Megan Boyd (1915 – 2001)
[dropcap]M[/dropcap]egan Boyd lived on the Sutherland coastline of Scotland in a village called Brora. She established herself as one of the most important salmon fly tyers of the twentieth century.
By the end of the war (WWII) she made enough money to buy her own tying supplies and became a full time “fly dresser.” Most of the patterns she tied were established patterns, but later in her career she developed the popular Megan pattern.
She won the British Empire Medal in 1971.
Boyd tied salmon flies for the English royal family throughout her lifetime as well as other wealthy aristocrats from Europe and America.
Her backlog was an impressive four years out at all times. She never quoted prices, never advertised and would never turn down a visitor who wanted to learn how to tie a fly, which she always taught for free.
Her tying days ended in 1988 when she developed eye problems.
Excerpt about Megan Boyd from Catherine Cormac’s book titled A Graceful Rise: Women in Fly Fishing, Yesterday, Today and Tomorrow.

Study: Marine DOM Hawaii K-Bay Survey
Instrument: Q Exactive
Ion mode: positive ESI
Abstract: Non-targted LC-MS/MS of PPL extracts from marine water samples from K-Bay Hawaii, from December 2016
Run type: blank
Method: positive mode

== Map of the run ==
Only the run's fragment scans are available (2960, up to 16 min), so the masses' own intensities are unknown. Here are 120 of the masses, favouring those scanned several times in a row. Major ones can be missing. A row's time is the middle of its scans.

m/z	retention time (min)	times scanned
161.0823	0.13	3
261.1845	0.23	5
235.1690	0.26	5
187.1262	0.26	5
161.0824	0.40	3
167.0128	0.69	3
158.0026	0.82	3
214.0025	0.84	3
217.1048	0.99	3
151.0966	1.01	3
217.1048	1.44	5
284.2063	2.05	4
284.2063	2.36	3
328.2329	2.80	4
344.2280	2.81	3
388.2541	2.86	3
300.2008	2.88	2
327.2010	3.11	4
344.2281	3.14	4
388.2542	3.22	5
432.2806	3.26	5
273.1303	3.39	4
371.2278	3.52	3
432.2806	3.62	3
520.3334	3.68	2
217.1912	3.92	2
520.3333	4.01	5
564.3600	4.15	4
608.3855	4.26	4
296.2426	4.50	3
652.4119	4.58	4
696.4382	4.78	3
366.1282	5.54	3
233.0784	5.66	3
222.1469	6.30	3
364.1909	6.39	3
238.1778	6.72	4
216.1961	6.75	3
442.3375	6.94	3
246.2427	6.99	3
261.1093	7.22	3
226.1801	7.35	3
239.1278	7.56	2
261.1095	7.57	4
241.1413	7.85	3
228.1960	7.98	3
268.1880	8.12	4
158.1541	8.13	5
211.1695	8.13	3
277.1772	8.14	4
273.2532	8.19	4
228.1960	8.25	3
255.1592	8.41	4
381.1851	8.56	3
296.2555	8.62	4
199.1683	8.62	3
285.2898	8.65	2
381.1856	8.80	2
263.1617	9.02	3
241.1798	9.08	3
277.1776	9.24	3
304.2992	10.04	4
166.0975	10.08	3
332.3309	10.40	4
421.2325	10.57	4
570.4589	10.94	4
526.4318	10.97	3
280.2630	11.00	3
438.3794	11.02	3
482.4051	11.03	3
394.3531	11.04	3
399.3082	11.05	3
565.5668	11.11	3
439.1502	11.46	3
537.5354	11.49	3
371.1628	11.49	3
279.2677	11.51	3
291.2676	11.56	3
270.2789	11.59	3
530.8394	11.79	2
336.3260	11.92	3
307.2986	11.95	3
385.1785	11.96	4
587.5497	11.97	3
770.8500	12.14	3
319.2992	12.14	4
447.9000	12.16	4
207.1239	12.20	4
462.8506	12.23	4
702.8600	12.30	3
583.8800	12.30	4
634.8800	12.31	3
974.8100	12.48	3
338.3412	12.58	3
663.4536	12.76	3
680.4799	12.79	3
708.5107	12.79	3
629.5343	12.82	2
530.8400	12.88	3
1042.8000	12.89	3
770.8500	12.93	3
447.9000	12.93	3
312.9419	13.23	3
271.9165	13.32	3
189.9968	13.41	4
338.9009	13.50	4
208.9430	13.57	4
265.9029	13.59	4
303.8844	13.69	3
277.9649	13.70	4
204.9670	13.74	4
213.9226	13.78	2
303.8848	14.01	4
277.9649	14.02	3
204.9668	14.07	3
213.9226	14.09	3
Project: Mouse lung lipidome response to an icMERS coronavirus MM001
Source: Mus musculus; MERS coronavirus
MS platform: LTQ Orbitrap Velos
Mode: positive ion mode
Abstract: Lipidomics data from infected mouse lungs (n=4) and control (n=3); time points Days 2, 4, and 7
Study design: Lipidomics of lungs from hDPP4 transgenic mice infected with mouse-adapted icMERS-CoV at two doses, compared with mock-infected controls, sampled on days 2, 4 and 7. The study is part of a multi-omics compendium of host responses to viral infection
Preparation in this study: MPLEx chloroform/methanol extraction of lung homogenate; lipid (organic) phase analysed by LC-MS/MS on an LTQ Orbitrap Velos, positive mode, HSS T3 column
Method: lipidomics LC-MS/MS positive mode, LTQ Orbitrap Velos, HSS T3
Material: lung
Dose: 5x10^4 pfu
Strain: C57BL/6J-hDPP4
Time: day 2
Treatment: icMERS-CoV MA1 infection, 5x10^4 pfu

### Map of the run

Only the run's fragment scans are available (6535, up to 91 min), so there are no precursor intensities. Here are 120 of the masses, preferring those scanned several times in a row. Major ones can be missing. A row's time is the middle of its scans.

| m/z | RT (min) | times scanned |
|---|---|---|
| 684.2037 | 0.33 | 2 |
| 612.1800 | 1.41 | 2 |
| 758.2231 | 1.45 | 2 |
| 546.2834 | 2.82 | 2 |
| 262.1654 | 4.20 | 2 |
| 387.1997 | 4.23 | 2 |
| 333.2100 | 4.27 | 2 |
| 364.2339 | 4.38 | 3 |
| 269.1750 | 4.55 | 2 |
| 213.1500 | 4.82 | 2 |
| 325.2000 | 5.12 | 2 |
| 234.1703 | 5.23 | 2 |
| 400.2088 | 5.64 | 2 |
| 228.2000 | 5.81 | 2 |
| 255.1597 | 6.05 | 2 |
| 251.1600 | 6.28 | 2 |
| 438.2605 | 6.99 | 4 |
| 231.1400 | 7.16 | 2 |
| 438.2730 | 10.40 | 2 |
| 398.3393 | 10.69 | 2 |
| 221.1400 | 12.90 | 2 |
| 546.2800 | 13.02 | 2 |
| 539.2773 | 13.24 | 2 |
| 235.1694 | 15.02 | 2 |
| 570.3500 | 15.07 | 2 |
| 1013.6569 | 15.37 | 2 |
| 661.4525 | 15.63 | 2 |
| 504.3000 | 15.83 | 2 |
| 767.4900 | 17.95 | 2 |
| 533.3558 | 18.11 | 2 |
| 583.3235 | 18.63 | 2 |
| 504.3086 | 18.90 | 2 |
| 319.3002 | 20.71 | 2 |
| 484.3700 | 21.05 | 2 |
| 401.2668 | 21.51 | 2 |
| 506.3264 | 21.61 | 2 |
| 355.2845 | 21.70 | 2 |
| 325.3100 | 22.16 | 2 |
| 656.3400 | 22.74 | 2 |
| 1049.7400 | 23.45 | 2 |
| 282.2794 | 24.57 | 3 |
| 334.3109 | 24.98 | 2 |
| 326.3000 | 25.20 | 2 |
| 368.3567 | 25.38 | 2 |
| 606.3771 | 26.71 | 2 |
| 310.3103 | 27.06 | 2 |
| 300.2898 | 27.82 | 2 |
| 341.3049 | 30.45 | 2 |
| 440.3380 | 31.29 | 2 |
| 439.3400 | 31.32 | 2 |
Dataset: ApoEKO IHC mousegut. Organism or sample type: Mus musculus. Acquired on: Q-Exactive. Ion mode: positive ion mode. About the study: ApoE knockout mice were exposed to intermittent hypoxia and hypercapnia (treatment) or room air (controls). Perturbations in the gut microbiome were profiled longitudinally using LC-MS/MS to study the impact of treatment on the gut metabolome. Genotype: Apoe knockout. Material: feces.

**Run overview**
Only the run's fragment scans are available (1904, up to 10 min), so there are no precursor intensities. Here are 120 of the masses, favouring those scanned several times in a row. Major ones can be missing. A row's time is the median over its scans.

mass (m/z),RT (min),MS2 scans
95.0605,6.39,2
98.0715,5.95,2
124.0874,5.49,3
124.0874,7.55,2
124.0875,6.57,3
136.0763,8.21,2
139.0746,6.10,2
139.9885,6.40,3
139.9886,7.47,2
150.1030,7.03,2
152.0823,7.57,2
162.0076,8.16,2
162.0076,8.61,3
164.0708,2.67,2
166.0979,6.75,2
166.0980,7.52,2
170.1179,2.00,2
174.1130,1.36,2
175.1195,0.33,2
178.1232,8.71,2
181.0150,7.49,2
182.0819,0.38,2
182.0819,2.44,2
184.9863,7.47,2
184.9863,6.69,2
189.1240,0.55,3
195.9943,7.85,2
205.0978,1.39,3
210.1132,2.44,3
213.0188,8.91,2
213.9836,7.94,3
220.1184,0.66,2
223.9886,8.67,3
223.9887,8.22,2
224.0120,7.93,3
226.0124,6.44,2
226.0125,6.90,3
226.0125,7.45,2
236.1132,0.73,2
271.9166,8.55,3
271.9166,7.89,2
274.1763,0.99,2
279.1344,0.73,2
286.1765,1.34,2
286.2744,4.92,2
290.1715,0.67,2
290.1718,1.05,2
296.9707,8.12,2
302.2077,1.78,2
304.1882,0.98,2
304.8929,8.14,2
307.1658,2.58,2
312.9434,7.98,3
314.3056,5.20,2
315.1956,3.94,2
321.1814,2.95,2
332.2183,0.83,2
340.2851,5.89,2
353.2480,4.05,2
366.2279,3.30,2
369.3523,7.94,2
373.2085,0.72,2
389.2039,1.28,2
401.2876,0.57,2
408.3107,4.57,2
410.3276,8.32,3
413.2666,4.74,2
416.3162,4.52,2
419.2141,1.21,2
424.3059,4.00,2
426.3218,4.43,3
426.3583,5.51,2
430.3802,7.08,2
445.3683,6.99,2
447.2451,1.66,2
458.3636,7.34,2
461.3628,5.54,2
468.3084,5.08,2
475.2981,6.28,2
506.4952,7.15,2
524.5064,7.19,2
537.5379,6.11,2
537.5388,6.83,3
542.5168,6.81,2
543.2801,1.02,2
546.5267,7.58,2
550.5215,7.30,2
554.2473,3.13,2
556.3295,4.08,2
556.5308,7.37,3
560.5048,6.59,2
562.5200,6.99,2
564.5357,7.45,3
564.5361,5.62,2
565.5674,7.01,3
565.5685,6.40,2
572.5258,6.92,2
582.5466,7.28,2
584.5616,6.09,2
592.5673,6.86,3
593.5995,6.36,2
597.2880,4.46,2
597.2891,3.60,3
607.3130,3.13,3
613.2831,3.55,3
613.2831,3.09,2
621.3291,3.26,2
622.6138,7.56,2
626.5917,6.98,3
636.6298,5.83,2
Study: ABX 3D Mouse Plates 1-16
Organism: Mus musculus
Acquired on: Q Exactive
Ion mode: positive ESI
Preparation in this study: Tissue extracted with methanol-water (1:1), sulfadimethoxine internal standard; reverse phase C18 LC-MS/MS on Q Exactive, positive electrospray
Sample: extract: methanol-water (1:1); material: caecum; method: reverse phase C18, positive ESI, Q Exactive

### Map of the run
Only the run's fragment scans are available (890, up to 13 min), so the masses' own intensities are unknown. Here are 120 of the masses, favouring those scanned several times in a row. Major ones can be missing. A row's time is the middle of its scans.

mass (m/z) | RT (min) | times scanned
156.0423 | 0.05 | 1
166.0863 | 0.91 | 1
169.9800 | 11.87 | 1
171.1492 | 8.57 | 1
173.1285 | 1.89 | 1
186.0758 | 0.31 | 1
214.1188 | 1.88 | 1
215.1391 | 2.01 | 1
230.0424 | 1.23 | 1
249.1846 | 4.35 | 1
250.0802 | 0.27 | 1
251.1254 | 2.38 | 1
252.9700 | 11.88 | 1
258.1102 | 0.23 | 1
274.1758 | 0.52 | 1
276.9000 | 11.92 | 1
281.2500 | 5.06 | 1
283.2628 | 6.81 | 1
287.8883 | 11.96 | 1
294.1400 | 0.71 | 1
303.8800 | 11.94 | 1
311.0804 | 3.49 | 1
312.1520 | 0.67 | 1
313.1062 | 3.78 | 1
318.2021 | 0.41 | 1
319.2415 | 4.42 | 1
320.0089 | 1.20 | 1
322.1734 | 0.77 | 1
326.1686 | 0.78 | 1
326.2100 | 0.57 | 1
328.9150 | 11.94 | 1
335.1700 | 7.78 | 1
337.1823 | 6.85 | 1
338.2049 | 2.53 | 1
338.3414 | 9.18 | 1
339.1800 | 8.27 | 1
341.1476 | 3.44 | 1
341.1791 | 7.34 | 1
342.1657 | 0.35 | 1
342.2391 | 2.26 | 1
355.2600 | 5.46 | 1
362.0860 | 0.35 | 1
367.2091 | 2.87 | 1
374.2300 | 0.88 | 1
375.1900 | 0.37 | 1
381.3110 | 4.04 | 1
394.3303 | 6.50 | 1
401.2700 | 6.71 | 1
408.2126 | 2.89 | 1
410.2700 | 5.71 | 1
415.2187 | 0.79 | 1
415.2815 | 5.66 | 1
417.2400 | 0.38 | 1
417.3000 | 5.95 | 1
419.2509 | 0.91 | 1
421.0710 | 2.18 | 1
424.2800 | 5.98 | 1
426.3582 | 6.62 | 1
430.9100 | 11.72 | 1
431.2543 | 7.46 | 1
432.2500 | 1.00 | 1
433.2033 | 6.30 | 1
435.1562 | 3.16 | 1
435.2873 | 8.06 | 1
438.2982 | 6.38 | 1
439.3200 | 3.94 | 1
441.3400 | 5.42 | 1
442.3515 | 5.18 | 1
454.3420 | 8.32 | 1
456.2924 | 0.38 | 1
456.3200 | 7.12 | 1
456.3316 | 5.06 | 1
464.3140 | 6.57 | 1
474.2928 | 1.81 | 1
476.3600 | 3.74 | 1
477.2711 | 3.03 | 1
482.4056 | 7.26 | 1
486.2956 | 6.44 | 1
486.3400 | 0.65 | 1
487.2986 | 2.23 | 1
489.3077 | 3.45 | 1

The film, Kiss the Water pays tribute to Megan Boyd’s unusual and fulfilling life. Here’s a trailer of the movie by Virgil Films.
In a cottage in northern Scotland, Megan Boyd twirled bits of feather, fur, silver and gold into elaborate fishing flies – at once miniature works of art and absolutely lethal. Wherever men and women cast their lines for the mighty Atlantic salmon, her name is whispered in mythic reverence, and stories about her surface and swirl like fairy tales. With breathtaking cinematography and expressive, hand painted animation, Kiss the Water adheres to and escapes from traditional documentary form, spinning the facts and fictions of one woman’s life into a stunning film about craft, devotion, love, and its illusions.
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